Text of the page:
Compliments

Overcoming the barriers between cultures is extremely difficult. Often, both sides operate from a basis of implicit cultural expectations that are completely incomprehensible to the other side. When this happens combined with a language barrier, then it’s possible that all hell breaks loose – or at least, that people end up extremely disappointed.

A Japanese friend of mine likes to date foreigners. She says she’s not like the typical Japanese girl, and she doesn’t want a typical Japanese guy either. She thinks that foreigners are more open to non-traditional roles in a relationship, which is something important to her. Recently, she has started dating a man from the middle east, and we got to talk about the interesting problems she’s facing:

First of all, there’s the language barrier. None of them speaks the other’s language, so they meet in the middle and speak English with each other. In such a case, of course, mistakes happen. You use one word that you think means something, but your partner understands something else. Or, you both understand the word in general, but in this particular context you should have used another one.

For example, the other day, my friend asked her boyfriend whether he was “taking their relationship seriously”, and now she’s worried because he doesn’t text her as much as usual. I had to explain to her that he probably understood she wanted to “get married and have babies soon”, and that his reaction was quite normal for a guy after such a short relationship. She explained what she meant with her question and I suggested the word “exclusive” instead.

Things like this happen all the time, so that’s no big deal, and probably something to laugh about later. The second, bigger issue to overcome, however, is the culture clash between two people. Different cultures have different expectations or even rules for how to do things and what is “normal”. Even if doing essentially the same things, doing them at different speeds may lead to total bewilderment on both sides.

For example, I once read research about American GIs dating British girls after WWII. Interestingly, the British girls found the Americans too pushy and fast, whereas in turn, the American boys thought the British to loose with their morals. What had happened? Obviously, there was no language barrier, so something else must have turned both sides off. The solution was: different cultural expectations of dating, in particular: of kissing. Apparently, the first kiss happens quite early in an American relationship, while in Britain, the first kiss between a couple was at a stage much closer to sex. So, while the girls thought their Americans were too pushy with the first kiss, the boys were nonplussed why they were allowed to storm the castle so quickly… Funny, isn’t it?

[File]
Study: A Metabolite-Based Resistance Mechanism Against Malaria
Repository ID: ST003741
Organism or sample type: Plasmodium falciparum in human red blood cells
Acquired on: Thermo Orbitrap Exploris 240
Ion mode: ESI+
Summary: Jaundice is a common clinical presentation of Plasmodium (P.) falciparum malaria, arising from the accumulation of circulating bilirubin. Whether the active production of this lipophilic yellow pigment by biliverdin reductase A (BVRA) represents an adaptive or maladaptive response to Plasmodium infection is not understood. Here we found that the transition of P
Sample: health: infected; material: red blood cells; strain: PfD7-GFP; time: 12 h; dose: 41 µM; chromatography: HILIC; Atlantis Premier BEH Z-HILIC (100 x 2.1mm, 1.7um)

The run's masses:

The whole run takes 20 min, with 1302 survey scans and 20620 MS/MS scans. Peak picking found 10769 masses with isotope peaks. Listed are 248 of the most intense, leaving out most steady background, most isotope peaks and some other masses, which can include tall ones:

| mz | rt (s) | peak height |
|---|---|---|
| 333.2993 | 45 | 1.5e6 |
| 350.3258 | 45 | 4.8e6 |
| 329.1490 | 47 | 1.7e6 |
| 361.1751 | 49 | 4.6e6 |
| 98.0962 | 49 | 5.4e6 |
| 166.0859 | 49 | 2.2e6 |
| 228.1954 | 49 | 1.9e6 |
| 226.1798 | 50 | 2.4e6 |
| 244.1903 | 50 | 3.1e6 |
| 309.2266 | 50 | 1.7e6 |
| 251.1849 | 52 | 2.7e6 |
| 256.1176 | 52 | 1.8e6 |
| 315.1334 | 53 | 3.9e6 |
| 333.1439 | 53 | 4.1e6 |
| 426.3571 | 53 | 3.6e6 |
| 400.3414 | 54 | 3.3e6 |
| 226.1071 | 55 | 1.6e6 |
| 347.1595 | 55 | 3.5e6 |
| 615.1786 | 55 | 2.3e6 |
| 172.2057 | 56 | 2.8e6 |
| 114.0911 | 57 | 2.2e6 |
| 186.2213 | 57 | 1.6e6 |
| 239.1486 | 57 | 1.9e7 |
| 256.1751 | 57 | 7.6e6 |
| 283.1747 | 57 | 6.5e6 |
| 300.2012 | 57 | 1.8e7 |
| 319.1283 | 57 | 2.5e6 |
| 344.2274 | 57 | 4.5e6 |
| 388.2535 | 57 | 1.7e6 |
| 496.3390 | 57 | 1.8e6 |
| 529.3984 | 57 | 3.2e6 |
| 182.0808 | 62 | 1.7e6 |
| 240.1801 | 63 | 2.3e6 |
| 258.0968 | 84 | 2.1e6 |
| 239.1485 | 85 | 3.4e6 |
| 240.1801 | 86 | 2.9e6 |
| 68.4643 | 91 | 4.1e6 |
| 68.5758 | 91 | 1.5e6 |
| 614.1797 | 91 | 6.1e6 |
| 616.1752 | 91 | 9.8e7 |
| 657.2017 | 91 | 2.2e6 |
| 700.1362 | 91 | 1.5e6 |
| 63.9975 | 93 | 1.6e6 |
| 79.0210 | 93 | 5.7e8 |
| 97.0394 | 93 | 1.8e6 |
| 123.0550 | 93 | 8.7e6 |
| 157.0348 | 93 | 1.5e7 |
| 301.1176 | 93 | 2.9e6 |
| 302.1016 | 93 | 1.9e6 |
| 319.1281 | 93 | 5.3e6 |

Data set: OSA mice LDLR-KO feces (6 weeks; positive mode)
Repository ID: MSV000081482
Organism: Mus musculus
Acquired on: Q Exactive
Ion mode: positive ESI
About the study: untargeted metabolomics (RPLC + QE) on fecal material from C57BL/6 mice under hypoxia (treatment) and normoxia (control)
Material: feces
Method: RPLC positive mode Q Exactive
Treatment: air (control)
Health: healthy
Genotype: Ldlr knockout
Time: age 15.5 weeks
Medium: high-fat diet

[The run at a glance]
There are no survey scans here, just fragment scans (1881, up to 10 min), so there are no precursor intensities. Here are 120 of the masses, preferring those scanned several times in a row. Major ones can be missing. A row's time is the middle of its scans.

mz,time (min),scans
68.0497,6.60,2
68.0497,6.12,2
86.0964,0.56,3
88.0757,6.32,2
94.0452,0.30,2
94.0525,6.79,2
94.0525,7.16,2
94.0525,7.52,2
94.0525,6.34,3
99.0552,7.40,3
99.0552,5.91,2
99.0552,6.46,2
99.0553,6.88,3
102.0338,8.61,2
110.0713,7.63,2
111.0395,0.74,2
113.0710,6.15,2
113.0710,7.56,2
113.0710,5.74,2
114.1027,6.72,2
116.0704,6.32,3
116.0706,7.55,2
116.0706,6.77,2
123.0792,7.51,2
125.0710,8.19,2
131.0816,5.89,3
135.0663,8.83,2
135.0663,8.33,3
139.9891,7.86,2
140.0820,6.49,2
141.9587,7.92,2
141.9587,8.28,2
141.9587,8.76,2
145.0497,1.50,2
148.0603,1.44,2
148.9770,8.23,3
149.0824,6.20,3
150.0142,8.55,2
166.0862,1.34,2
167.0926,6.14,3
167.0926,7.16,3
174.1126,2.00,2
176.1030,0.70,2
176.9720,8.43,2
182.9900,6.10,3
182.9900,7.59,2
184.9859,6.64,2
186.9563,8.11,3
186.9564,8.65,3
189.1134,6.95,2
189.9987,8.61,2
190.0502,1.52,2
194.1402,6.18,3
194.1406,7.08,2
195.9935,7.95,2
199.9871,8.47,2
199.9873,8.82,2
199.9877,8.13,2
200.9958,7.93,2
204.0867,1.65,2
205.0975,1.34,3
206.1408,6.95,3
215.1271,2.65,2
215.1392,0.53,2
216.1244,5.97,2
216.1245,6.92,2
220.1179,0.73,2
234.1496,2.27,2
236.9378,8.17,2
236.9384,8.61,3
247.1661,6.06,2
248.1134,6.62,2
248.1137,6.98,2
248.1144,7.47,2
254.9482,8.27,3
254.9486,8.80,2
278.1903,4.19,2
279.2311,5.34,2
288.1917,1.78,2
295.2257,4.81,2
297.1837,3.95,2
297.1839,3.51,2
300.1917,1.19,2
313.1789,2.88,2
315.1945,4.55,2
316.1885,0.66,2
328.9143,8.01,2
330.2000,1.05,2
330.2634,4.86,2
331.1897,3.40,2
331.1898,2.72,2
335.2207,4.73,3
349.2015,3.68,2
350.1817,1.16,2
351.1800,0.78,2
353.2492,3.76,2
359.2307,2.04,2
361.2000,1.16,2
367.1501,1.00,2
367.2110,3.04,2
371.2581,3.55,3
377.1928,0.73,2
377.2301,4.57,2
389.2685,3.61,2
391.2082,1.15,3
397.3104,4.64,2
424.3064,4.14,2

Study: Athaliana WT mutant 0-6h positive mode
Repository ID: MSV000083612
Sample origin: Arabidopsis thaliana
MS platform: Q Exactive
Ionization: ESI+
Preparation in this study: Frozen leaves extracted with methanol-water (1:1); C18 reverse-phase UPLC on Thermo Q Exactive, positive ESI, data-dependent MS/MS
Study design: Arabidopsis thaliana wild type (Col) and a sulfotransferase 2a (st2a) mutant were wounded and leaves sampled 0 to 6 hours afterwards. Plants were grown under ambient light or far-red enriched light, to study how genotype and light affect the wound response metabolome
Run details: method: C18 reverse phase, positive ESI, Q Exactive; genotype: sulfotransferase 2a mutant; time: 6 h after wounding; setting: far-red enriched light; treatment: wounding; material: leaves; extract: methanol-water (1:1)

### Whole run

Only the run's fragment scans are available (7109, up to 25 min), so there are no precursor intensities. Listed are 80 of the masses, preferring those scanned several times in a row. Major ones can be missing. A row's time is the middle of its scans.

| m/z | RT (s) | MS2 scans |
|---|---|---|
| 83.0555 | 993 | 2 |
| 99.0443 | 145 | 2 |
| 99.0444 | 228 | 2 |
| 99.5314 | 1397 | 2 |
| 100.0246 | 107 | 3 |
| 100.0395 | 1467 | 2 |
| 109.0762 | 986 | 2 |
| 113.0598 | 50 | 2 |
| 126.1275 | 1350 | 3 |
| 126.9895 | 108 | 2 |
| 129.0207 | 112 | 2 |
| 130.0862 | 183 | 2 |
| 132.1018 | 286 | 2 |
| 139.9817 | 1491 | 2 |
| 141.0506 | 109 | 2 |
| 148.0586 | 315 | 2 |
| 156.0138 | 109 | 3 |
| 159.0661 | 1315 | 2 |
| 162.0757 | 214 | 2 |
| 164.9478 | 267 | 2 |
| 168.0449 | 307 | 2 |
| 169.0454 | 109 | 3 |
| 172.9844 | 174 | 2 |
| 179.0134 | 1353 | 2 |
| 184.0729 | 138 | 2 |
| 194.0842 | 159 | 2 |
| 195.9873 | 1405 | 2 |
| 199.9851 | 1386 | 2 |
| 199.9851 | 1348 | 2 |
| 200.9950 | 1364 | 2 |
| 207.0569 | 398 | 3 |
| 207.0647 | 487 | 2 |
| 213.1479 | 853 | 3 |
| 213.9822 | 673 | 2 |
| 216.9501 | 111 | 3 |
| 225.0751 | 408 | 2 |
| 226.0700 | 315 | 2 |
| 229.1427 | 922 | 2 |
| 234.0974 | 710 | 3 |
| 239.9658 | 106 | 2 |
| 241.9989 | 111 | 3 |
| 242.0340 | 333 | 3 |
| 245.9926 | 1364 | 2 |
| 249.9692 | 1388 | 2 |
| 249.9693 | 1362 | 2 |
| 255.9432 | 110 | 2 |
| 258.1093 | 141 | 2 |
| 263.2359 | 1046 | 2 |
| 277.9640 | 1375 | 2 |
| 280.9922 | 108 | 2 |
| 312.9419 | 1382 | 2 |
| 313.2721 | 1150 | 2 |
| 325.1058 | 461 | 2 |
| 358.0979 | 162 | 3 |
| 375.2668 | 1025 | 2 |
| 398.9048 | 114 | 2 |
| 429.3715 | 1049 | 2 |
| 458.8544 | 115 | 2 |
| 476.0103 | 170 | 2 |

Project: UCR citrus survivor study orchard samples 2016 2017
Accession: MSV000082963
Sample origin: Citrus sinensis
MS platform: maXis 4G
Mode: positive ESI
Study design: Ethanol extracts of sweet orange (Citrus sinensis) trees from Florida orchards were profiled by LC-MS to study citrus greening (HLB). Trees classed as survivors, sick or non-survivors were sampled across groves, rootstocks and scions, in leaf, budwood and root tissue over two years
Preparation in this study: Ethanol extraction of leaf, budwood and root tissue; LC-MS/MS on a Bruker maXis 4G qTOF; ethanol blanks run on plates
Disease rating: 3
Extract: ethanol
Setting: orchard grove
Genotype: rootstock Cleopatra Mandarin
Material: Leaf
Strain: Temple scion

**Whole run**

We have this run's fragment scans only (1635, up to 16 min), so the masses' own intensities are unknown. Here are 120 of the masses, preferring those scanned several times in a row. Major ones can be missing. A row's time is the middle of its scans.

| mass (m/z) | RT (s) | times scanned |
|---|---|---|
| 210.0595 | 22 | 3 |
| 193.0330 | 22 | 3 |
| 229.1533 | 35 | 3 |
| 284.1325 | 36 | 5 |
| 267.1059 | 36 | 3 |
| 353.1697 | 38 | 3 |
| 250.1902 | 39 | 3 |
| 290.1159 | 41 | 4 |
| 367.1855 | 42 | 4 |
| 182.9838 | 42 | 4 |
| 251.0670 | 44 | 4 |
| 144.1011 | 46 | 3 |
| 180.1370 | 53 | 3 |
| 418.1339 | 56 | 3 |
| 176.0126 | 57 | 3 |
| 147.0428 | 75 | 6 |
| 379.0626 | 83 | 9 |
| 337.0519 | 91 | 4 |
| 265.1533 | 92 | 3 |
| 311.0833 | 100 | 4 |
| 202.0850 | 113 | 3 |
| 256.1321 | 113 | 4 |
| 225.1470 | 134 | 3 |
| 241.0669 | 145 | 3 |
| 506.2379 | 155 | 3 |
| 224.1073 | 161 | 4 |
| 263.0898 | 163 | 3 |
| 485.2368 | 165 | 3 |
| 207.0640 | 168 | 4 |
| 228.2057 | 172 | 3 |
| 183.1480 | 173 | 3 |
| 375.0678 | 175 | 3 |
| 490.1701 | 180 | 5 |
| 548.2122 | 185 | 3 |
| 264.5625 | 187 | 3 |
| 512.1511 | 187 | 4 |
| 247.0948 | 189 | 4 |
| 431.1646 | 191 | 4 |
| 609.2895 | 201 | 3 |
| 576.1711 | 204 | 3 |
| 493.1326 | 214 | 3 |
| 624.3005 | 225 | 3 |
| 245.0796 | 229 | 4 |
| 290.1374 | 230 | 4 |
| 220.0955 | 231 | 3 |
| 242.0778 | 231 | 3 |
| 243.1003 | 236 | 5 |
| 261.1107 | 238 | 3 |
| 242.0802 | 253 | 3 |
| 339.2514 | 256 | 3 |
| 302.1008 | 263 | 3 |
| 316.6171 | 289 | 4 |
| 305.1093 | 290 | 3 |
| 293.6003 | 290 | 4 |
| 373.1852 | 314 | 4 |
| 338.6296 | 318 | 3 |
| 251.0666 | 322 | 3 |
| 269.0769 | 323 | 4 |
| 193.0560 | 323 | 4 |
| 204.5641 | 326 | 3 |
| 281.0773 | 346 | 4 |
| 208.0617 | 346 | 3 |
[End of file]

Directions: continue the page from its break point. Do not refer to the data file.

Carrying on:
Anyway, back to my friend who has another type of cultural problem: Compliments. Her boyfriend has a nickname for her, says things like “you are my moon” etc., and pays all their expenses together. She find this odd, almost uncomfortable, and doesn’t know how to react. According to her, Japanese guys don’t do that at all. I explained that Arabic is a quite flowery language, and that she should just lean back and enjoy the attention. And possibly read some Persian or Arabic love poetry (or 1001 Nights) to get in the right frame of mind.

In return, she makes him compliments like “you are so handsome”, which are greatly appreciated and apparently expected by Japanese guys, but make her boyfriend rather uncomfortable. She says in Japan, girls are supposed to make boys compliments because the man has the higher ranking in Japanese society, and any woman can call herself lucky to marry a good guy, so she needs to keep him happy – with compliments. I explained that in western society, the woman is the one to receive the compliments and that it is expected for men to raise the woman onto a pedestal, in particular when dating. And I suggested that she makes him compliments that are more focused on inner values like “you are so smart”, because western men seem to prefer those.

So, all in all it’s very interesting how different languages and different cultures make any relationship, let’s say: “interesting”. A romantic relationship is even more complicated under these circumstances. In any case: I have learned something as well! Maybe I should go out and make my own experiences? 😉

2 thoughts on “Compliments

  1. Good luck with your endeavour. 😉

    With any relationship – but especially with a multicultural one – it is essential the people involved keep communicating openly and honestly and they clear things up right away. Don’t let something tiny become a huge deal when maybe a quick “Why don’t you text me as often anymore?” (for example) would have solved it in 2 minutes. It’s also easy to fall into the “it’s a cultural thing” trap when really it is just something that person does.